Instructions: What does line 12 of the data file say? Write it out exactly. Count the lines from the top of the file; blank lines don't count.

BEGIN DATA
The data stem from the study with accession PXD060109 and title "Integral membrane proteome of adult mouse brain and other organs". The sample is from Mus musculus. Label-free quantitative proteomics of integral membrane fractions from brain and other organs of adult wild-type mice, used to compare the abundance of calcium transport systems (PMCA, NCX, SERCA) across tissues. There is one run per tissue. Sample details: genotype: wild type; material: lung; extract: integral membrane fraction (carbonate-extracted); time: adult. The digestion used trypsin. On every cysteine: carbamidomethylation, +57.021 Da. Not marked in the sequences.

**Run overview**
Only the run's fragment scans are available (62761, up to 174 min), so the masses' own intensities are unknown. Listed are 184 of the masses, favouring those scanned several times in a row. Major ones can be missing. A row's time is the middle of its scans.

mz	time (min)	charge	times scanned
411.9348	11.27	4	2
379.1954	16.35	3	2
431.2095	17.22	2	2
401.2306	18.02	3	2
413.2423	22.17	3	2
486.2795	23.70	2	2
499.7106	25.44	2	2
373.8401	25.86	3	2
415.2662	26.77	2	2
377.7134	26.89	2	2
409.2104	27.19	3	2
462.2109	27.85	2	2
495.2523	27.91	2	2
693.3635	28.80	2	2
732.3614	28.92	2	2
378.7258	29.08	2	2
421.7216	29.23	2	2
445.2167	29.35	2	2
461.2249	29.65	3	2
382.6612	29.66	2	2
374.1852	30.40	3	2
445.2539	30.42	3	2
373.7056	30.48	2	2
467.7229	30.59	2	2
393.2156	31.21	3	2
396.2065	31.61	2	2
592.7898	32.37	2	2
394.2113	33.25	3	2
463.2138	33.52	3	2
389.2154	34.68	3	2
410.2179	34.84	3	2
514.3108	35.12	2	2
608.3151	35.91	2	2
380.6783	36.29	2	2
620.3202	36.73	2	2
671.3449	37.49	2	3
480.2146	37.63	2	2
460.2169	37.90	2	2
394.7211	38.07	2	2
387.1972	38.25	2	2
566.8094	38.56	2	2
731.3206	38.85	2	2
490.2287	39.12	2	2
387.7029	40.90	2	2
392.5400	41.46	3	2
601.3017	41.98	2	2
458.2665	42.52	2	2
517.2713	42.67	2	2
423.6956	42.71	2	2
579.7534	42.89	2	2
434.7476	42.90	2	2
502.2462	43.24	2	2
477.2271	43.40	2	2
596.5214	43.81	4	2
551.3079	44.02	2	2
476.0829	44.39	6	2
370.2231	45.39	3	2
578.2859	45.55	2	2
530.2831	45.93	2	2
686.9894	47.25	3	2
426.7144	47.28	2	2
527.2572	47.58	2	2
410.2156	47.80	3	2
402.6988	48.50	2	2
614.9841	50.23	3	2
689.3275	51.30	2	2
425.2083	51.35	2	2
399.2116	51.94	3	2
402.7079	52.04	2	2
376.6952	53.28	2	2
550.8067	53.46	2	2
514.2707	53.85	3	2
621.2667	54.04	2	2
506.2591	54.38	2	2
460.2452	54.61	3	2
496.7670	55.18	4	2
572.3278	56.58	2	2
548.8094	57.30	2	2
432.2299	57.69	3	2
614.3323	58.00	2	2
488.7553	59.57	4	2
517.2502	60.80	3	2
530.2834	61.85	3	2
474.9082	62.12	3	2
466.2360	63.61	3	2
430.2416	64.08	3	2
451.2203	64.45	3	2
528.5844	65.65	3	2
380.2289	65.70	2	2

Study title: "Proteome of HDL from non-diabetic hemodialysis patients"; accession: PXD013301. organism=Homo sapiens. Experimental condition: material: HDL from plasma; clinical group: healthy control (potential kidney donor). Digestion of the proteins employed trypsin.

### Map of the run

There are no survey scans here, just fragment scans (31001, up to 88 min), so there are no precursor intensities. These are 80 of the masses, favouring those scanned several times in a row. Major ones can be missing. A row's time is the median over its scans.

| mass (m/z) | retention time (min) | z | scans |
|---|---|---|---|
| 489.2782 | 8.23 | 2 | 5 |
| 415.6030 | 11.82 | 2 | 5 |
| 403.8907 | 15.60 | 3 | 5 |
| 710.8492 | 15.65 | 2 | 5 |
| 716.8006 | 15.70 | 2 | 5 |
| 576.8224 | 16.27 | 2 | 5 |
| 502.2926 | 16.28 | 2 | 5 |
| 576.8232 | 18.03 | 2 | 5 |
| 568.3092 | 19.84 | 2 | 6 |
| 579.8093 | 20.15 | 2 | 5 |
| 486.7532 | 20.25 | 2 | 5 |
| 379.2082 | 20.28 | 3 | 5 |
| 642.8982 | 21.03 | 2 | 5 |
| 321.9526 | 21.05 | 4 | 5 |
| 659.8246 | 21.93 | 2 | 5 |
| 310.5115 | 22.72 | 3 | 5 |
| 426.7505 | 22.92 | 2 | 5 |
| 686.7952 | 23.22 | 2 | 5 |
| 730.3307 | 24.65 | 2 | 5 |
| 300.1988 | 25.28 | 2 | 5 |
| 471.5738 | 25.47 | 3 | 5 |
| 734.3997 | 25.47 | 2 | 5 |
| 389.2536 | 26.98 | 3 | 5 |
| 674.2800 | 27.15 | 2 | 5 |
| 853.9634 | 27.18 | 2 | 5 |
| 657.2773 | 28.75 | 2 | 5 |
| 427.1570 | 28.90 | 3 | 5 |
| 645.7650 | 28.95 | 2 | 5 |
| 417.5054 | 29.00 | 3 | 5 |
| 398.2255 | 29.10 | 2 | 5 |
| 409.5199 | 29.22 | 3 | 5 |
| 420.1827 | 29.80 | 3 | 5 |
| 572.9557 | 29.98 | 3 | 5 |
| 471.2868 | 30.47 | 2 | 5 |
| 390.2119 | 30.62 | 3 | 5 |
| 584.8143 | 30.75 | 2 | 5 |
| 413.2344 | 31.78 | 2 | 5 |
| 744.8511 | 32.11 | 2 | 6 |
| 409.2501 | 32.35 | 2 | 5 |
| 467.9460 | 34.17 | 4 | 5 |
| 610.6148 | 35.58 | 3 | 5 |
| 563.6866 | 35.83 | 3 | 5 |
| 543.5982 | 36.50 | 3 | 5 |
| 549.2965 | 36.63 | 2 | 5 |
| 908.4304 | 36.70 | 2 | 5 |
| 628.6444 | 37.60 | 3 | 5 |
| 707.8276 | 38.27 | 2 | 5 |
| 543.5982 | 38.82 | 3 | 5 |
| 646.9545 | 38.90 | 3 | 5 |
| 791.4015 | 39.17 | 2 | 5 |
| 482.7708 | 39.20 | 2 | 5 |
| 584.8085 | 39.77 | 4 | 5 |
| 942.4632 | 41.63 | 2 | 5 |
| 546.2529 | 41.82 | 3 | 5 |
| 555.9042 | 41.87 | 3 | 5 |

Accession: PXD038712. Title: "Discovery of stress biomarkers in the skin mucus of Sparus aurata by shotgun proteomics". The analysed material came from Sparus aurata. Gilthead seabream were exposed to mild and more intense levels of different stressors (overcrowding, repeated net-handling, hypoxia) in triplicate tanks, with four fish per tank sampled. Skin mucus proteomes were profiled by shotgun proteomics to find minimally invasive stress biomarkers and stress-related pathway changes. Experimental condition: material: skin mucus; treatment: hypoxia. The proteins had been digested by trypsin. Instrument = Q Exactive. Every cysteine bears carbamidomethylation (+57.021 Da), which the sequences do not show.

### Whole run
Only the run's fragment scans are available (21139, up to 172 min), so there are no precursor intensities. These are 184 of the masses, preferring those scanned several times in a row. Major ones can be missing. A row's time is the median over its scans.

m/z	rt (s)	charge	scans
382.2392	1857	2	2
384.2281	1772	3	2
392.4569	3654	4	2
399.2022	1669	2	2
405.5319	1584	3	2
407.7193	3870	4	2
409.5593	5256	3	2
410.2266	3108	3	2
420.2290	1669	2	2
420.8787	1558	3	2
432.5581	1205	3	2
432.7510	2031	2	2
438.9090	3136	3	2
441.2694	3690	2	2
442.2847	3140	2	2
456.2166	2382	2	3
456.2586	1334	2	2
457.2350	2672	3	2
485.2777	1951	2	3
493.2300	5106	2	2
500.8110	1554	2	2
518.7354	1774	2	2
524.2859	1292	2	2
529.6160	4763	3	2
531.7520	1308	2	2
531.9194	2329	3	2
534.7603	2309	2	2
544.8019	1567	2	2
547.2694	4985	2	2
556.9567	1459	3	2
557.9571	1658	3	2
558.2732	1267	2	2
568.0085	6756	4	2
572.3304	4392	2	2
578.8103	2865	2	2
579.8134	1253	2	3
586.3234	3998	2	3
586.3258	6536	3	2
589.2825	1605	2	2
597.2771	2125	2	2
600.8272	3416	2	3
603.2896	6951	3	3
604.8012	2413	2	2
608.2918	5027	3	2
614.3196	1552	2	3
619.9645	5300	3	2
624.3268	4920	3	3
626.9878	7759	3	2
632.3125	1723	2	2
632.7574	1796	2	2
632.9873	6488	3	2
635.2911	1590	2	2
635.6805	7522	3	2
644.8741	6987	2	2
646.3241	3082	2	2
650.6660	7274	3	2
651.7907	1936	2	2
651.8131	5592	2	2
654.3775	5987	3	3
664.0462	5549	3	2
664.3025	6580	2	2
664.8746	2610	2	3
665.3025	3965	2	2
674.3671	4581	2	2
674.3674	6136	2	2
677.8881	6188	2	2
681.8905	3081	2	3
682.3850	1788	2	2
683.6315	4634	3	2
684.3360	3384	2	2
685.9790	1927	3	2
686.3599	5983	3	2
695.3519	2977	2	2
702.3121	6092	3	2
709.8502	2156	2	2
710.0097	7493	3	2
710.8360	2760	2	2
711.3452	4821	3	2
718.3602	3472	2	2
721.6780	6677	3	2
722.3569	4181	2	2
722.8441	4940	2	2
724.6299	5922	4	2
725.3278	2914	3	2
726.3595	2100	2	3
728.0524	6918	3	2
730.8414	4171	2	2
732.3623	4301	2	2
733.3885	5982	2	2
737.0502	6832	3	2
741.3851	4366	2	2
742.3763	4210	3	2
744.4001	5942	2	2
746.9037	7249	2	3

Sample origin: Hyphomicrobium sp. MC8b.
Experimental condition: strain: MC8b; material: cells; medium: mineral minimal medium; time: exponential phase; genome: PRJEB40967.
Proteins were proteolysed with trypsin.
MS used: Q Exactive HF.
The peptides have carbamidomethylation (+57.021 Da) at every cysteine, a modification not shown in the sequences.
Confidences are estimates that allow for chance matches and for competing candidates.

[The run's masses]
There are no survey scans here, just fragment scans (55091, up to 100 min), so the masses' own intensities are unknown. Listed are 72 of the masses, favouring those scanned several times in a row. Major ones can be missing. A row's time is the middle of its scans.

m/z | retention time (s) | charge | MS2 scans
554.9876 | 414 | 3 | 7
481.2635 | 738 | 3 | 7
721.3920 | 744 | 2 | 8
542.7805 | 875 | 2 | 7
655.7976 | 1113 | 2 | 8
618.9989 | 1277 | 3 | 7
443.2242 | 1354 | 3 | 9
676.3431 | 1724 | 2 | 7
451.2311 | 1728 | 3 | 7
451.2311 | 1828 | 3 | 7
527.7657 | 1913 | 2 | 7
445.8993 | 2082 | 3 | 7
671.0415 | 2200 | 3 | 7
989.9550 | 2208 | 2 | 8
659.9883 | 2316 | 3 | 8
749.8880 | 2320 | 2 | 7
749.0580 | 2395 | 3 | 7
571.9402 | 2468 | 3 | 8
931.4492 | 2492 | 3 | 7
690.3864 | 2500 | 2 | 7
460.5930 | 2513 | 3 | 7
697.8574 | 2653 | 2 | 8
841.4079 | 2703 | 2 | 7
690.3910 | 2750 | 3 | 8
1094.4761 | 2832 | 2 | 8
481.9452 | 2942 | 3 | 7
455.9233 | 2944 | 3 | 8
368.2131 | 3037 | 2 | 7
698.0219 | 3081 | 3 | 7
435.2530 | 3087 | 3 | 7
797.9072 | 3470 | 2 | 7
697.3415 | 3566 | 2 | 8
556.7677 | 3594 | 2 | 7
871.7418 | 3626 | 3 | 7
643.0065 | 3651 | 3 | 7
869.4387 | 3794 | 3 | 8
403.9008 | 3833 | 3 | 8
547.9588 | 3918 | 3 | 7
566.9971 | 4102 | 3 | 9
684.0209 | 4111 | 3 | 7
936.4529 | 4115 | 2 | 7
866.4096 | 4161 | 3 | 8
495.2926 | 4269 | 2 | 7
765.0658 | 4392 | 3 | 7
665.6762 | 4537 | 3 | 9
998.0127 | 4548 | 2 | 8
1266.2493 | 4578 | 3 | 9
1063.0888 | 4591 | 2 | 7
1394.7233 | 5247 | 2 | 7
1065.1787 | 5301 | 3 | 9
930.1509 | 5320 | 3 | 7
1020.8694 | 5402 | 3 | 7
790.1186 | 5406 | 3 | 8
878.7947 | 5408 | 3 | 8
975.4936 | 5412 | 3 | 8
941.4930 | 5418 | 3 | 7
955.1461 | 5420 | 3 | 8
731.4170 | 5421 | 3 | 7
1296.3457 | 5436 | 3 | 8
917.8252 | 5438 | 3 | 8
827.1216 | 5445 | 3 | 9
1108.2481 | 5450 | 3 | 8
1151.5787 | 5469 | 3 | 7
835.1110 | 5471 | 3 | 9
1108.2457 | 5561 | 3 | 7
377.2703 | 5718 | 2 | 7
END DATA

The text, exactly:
373.8401	25.86	3	2